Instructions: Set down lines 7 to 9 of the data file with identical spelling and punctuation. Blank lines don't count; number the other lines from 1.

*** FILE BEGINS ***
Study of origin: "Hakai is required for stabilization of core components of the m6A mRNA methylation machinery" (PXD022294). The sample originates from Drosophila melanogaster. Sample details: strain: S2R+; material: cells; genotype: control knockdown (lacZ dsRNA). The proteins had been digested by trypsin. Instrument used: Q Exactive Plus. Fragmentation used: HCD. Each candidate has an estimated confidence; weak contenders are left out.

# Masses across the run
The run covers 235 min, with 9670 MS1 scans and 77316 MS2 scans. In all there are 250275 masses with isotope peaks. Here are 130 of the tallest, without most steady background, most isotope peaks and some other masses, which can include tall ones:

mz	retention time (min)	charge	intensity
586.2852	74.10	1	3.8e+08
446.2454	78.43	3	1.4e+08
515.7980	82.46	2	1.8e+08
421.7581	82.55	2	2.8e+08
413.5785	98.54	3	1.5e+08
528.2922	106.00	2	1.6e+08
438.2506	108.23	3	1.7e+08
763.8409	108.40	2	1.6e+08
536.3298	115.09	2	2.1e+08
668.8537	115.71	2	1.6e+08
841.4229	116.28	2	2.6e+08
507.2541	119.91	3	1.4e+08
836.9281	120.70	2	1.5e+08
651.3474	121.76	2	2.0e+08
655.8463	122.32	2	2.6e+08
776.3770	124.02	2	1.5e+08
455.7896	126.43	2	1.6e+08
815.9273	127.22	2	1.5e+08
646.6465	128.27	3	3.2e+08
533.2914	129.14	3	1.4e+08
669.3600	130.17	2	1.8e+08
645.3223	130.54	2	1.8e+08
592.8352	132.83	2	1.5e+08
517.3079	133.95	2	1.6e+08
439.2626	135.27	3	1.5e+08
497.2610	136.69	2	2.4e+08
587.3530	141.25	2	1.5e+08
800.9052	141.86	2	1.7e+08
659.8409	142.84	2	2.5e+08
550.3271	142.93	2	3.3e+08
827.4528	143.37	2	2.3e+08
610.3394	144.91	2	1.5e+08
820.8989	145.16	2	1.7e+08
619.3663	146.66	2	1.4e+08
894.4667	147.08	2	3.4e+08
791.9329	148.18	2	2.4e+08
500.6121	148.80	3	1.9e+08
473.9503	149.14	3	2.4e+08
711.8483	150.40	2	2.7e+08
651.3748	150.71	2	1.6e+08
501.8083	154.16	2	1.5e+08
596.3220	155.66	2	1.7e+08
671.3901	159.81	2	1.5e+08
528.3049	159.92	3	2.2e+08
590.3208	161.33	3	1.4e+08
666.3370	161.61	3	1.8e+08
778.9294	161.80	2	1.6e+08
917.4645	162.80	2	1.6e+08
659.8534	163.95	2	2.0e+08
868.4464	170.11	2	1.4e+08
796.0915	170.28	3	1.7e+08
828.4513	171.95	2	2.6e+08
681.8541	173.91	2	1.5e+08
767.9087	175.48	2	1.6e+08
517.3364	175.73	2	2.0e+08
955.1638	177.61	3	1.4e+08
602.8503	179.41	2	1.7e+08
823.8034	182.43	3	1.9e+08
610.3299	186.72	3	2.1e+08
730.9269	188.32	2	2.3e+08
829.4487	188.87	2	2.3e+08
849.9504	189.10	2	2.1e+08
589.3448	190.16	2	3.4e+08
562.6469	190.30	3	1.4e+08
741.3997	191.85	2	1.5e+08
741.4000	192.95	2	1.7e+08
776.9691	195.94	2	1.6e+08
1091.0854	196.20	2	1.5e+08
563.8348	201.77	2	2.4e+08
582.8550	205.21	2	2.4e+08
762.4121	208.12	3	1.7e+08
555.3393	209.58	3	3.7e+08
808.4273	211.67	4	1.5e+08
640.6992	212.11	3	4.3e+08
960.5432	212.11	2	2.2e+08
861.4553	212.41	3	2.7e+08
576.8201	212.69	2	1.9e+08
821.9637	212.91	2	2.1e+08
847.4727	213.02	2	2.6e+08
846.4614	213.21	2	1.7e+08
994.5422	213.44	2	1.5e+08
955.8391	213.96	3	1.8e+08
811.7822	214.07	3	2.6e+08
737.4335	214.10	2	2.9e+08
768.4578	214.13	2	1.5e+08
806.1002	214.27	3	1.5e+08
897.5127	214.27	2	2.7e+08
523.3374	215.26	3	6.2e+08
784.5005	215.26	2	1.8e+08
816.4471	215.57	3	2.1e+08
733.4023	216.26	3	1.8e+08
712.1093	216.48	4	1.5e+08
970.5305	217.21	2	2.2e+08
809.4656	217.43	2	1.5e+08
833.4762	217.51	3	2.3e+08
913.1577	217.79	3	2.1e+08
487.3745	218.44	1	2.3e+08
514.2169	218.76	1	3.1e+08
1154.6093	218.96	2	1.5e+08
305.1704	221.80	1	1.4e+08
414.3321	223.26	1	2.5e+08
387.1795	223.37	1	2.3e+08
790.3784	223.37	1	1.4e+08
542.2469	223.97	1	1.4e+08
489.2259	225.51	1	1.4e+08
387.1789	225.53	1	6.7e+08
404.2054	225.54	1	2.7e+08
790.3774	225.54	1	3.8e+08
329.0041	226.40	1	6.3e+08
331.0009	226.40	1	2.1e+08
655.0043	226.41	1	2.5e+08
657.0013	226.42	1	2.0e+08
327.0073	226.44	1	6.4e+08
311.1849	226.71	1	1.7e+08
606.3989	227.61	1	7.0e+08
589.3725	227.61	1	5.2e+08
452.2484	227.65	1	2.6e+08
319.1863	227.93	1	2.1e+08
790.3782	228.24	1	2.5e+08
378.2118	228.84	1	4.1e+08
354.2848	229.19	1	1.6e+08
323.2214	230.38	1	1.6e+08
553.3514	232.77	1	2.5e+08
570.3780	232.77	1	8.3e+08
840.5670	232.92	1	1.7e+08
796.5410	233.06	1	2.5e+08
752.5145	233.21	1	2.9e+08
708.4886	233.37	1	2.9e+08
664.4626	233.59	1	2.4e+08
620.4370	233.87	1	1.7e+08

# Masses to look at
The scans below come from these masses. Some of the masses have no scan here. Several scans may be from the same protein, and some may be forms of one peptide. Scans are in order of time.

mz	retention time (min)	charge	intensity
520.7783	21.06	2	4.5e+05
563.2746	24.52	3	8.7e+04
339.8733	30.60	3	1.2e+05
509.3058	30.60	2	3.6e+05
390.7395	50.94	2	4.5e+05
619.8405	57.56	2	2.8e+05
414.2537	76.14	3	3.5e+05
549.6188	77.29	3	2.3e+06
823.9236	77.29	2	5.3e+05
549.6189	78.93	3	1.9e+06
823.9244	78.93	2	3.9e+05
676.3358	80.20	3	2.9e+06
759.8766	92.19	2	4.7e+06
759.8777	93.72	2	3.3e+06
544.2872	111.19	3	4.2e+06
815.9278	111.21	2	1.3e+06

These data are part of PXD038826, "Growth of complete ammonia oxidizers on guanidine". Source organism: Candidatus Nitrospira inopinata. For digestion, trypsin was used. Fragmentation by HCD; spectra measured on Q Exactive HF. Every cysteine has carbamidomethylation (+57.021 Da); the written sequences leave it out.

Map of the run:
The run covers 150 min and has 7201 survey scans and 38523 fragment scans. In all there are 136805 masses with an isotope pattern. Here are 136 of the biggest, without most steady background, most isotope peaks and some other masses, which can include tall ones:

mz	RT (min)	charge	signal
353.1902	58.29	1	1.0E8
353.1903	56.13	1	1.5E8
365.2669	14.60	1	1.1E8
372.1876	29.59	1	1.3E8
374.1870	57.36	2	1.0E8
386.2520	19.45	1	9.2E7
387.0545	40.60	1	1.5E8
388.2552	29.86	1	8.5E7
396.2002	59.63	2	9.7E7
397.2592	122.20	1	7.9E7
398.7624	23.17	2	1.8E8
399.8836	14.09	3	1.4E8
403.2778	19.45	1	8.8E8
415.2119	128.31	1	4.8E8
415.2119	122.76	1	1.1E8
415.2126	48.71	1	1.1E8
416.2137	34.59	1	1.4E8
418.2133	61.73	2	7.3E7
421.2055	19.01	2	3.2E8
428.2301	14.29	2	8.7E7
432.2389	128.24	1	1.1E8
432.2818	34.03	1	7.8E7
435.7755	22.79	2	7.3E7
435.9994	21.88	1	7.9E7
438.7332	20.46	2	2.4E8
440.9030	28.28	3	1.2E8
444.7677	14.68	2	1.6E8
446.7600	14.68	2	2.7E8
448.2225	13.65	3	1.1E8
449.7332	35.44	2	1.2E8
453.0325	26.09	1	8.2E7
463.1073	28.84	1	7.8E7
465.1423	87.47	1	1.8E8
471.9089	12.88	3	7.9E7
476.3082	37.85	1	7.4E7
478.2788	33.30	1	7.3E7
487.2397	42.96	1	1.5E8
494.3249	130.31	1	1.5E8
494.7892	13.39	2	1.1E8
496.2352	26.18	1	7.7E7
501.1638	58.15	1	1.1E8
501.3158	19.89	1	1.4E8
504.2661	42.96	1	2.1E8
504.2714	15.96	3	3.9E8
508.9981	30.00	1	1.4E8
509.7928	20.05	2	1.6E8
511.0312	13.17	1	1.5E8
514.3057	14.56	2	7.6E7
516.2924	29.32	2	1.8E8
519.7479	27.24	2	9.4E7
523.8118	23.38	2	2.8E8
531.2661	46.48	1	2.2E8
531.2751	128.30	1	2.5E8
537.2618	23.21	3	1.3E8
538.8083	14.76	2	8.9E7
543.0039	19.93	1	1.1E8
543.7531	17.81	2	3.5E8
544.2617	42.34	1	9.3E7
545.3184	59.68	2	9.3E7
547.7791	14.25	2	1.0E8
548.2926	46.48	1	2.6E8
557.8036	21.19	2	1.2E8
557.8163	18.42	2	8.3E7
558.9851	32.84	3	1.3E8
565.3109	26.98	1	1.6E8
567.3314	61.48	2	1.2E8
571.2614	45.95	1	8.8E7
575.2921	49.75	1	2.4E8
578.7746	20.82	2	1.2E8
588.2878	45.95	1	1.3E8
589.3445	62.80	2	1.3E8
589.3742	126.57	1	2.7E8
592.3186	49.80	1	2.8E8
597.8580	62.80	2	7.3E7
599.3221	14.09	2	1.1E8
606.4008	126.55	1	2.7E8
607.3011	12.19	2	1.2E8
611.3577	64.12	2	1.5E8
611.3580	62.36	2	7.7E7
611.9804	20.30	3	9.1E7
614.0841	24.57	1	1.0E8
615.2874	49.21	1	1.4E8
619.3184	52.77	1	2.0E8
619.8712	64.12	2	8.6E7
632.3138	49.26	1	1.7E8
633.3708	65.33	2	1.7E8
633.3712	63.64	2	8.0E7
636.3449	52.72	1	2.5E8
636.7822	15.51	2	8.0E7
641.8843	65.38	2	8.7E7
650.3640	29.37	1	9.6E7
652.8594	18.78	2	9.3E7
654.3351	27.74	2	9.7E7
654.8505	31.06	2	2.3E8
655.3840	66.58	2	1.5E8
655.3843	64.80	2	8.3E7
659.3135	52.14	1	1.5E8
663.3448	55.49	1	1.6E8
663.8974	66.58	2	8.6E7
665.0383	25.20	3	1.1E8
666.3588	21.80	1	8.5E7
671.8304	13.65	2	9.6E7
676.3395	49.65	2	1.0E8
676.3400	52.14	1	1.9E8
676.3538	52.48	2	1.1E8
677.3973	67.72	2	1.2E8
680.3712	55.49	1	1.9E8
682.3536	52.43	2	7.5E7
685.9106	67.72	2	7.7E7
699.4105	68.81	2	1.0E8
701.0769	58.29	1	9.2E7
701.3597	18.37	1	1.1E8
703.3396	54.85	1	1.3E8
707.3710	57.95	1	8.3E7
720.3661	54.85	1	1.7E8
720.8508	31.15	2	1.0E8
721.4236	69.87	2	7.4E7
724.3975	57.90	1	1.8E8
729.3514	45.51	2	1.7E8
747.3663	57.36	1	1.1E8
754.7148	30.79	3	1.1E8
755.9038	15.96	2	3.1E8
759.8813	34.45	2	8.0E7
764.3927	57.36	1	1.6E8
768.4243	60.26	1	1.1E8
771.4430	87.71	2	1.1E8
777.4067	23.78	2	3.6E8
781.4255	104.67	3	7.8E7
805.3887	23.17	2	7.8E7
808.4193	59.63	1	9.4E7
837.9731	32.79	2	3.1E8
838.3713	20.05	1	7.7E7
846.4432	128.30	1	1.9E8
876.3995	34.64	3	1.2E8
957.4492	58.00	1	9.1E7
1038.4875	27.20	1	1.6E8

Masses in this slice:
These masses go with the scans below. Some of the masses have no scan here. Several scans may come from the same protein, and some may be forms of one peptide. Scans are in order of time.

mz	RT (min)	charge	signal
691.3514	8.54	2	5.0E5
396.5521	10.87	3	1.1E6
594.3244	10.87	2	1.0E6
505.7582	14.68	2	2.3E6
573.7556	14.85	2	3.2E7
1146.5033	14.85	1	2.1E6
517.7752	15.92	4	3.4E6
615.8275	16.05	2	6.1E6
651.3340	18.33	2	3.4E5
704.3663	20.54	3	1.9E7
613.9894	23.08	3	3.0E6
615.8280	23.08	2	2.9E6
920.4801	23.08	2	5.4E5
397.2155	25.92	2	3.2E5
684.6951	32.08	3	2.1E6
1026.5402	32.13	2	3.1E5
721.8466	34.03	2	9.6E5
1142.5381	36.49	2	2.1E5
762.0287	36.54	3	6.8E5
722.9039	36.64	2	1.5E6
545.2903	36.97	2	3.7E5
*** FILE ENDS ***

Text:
515.7980	82.46	2	1.8e+08
421.7581	82.55	2	2.8e+08
413.5785	98.54	3	1.5e+08